The Associated Press, an outlet formed in the 1840s by five daily NYC newspapers to share the cost of covering news of the Mexican–American War, is called “lean left” by the bias rating organization “All Sides.”
It was a big surprise then to see this headline:
Dissolving Trump’s empire would stand apart in the history of New York fraud law
Wait, did they just admit the Democrats are shredding normalcy and weaponizing lawfare against the former president? They didn’t use those exact words, but their article certainly supports that conclusion.
It appears they got around to telling you the truth in this article, however. No other case in New York City history has been like state Attorney General Letitia James’ rabid pursuit of Trump for a “crime” that had no victims and caused no damage. James famously campaigned for her job by saying that she would go after the president for anything she could nail him on. “I will never be afraid to challenge this illegitimate President,” James said during her campaign.
Her action is unprecedented, the AP found:
An Associated Press analysis of nearly 70 years of civil cases under the law showed that such a penalty has only been imposed a dozen previous times, and Trump’s case stands apart in a significant way: It’s the only big business found that was threatened with a shutdown without a showing of obvious victims and major losses.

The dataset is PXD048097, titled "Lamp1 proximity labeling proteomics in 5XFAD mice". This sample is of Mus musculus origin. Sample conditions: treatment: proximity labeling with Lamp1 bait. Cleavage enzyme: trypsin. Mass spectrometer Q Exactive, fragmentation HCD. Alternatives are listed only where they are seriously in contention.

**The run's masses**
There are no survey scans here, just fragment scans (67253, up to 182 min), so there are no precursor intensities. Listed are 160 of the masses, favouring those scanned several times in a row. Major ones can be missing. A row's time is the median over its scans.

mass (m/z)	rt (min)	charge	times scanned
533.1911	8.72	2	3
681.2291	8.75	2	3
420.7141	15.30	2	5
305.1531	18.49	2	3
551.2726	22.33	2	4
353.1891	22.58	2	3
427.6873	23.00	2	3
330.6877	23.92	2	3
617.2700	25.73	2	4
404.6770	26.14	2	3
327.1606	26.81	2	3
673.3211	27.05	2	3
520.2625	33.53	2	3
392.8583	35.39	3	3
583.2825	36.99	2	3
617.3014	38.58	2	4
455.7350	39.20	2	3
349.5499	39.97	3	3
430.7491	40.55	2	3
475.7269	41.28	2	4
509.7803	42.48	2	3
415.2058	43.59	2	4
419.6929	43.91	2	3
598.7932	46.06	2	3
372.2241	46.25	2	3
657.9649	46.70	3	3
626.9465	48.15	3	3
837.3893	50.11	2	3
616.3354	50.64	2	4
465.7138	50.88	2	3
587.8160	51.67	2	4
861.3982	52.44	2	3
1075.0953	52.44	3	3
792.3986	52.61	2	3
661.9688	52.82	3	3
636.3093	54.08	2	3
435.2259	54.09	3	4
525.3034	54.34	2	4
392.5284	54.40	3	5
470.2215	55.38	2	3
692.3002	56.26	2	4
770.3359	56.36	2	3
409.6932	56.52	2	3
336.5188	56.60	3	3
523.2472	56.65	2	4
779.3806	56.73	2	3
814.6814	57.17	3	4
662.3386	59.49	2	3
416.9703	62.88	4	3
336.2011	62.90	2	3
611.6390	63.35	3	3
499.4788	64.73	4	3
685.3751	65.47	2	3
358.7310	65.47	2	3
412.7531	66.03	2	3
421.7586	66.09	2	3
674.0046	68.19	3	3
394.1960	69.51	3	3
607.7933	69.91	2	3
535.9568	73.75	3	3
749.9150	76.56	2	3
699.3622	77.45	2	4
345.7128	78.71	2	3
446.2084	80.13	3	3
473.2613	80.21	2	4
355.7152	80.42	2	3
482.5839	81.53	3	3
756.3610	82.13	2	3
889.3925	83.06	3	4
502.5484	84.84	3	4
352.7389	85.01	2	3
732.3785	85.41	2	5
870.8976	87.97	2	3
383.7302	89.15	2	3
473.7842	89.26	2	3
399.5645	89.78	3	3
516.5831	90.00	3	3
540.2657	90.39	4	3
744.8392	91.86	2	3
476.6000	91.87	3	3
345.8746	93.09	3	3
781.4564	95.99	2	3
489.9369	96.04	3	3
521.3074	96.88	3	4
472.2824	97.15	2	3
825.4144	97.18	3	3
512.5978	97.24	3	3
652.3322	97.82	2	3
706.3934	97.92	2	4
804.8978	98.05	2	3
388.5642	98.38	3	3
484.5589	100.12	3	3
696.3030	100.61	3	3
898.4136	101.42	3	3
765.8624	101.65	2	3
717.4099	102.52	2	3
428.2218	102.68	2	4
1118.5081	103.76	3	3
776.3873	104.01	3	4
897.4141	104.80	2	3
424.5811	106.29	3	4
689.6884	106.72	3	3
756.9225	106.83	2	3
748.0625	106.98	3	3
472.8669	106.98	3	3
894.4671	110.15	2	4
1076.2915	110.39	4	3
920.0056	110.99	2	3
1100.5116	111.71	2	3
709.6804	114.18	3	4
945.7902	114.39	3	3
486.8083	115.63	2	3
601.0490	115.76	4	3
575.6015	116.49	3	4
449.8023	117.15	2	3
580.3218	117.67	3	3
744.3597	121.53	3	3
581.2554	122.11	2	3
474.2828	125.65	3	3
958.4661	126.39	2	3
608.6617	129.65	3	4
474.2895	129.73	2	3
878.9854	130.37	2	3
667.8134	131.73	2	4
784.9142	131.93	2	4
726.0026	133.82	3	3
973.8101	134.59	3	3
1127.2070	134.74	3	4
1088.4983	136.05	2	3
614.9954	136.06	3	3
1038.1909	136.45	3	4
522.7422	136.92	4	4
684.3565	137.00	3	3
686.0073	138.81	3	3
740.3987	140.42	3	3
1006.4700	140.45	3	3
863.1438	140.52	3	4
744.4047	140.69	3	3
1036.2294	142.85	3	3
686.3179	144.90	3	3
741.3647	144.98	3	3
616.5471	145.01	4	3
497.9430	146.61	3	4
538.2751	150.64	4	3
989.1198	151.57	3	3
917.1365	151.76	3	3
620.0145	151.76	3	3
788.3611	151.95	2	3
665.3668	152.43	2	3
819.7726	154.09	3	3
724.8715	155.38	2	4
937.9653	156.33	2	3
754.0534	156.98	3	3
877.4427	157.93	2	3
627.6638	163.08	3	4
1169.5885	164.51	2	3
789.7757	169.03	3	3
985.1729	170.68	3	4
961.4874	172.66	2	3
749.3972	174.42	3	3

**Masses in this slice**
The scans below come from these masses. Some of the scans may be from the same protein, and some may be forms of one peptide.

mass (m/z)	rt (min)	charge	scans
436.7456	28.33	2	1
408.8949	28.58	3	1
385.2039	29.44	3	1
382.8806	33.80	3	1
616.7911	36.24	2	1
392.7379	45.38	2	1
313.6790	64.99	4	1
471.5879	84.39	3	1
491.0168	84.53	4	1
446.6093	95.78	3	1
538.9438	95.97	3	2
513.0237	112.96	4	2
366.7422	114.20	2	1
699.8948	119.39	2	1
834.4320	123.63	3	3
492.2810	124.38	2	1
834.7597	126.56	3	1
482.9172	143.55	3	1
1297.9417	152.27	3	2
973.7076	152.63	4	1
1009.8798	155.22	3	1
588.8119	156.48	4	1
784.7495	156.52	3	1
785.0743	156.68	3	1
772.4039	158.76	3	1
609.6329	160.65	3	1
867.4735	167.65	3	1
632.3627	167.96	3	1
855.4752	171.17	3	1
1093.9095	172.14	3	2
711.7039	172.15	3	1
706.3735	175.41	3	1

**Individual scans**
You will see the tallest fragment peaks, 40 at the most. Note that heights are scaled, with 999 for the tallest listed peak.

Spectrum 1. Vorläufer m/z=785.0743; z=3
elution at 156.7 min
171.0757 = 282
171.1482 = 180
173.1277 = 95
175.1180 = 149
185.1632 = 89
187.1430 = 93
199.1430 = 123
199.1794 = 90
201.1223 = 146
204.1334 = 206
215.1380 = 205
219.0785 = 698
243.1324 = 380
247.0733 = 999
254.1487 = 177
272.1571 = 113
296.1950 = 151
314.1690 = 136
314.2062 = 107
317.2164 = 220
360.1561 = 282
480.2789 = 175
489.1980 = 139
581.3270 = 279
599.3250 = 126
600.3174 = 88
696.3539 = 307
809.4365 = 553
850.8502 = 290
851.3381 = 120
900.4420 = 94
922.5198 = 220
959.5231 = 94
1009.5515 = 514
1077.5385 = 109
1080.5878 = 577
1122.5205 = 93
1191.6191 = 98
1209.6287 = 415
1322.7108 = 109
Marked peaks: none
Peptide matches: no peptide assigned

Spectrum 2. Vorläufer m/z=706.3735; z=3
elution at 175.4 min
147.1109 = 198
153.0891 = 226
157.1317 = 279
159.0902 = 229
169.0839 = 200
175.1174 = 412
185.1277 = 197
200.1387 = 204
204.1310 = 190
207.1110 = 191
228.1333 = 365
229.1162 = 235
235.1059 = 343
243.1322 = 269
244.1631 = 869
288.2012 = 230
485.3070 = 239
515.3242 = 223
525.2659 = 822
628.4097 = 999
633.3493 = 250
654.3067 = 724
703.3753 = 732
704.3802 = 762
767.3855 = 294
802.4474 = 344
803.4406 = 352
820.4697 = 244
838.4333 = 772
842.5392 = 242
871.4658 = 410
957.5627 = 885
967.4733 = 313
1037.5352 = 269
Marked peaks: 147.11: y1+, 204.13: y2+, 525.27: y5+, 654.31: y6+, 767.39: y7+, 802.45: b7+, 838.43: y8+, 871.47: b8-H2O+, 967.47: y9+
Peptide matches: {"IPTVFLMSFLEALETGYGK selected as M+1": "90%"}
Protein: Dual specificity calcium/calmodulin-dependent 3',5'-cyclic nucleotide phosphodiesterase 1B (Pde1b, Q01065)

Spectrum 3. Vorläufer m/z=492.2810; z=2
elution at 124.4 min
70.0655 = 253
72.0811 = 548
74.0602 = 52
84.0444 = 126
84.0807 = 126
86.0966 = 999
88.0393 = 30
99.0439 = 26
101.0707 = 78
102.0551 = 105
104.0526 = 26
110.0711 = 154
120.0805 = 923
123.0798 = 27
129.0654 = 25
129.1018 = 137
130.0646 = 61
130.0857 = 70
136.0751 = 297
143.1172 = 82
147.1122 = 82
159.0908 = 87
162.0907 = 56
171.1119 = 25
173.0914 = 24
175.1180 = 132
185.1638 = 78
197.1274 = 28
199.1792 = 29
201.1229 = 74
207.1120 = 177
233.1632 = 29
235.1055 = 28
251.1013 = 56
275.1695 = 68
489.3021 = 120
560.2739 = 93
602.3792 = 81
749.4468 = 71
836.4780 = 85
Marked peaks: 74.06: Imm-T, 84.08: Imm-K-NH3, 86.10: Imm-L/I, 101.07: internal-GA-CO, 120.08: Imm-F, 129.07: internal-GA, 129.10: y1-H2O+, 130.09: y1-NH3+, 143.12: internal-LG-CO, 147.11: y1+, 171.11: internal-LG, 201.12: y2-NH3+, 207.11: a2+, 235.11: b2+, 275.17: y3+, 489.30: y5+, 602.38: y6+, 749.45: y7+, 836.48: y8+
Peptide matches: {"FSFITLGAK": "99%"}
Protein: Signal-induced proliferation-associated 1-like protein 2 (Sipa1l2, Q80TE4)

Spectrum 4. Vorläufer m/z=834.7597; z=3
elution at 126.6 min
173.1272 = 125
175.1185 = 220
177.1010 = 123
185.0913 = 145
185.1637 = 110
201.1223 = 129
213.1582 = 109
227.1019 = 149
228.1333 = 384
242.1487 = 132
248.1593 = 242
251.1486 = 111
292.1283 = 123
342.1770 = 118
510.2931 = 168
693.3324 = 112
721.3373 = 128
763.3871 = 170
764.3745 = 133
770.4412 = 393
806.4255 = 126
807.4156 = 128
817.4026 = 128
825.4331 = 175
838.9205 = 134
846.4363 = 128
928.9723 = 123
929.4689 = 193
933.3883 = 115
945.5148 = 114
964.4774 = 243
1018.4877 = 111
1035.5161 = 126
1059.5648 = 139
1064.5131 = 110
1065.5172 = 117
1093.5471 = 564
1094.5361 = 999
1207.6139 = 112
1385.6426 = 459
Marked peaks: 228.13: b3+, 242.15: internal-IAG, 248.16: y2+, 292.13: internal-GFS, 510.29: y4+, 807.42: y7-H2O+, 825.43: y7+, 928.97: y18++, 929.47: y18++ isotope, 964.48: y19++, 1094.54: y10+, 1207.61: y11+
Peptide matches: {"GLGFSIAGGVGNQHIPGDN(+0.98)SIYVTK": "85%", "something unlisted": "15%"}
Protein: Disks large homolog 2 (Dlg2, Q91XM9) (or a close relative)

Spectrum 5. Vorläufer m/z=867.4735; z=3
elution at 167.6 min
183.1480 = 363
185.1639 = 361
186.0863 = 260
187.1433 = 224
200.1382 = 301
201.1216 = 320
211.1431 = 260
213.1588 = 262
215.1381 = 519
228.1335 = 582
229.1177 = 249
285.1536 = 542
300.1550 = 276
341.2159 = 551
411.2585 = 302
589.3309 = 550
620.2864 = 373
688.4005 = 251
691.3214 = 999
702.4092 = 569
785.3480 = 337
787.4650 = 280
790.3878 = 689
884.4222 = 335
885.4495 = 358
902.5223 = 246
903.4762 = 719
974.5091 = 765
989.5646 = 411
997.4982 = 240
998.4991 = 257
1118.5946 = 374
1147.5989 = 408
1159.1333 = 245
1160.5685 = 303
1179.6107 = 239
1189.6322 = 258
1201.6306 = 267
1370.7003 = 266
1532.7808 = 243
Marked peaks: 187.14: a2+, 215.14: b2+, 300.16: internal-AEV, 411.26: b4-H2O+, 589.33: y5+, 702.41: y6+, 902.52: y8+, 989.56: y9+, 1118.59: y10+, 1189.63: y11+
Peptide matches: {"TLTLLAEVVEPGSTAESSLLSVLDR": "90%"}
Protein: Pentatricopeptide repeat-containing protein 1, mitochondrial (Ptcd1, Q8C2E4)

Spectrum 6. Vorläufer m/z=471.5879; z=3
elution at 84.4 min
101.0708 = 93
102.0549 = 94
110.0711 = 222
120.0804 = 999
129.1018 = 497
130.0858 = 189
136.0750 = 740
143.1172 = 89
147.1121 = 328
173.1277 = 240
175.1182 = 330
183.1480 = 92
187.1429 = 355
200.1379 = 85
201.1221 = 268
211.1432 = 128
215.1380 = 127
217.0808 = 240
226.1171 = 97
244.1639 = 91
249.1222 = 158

Trump is accused of inflating the values of his properties to get better deals on financing. But who’s the victim in this crime? Not the banks, none of which complained.
AP’s review of nearly 150 reported cases since New York’s “repeated fraud” statute was passed in 1956 showed that nearly every previous time a company was taken away, victims and losses were key factors. Customers had lost money or bought defective products or never received services ordered, leaving them cheated and angry.
What’s more, businesses were taken over almost always as a last resort to stop a fraud in progress and protect potential victims. They included a phony psychologist who sold dubious treatments, a fake lawyer who sold false claims he could get students into law school, and businessmen who marketed financial advice but instead swindled people out of their home deeds.
“This sets a horrible precedent,” said New York real estate lawyer Adam Leitman Bailey (no fan of Trump, considering he once sued him).
University of Michigan law professor William Thomas agreed: “Who suffered here? We haven’t seen a long list of victims.” I’d say we haven’t seen any victims.
The depths that James and other prosecutors like Fulton County DA Fani Willis will sink to in order to “get Trump” are startling. It’s also infected the Department of Justice, as well as biased judges and juries.
This case should have been tossed a long time ago. The fact that Trump could have his real estate empire dissolved by Judge Arthur Engoron over imaginary crimes should scare everybody, even those who are not fans of the former president and current frontrunner for the GOP nomination.
“Those who want to see Donald Trump suffer by any means necessary,” said Professor Thomas, “risk ignoring the very commitment to a rule of law that they accuse him of flouting.”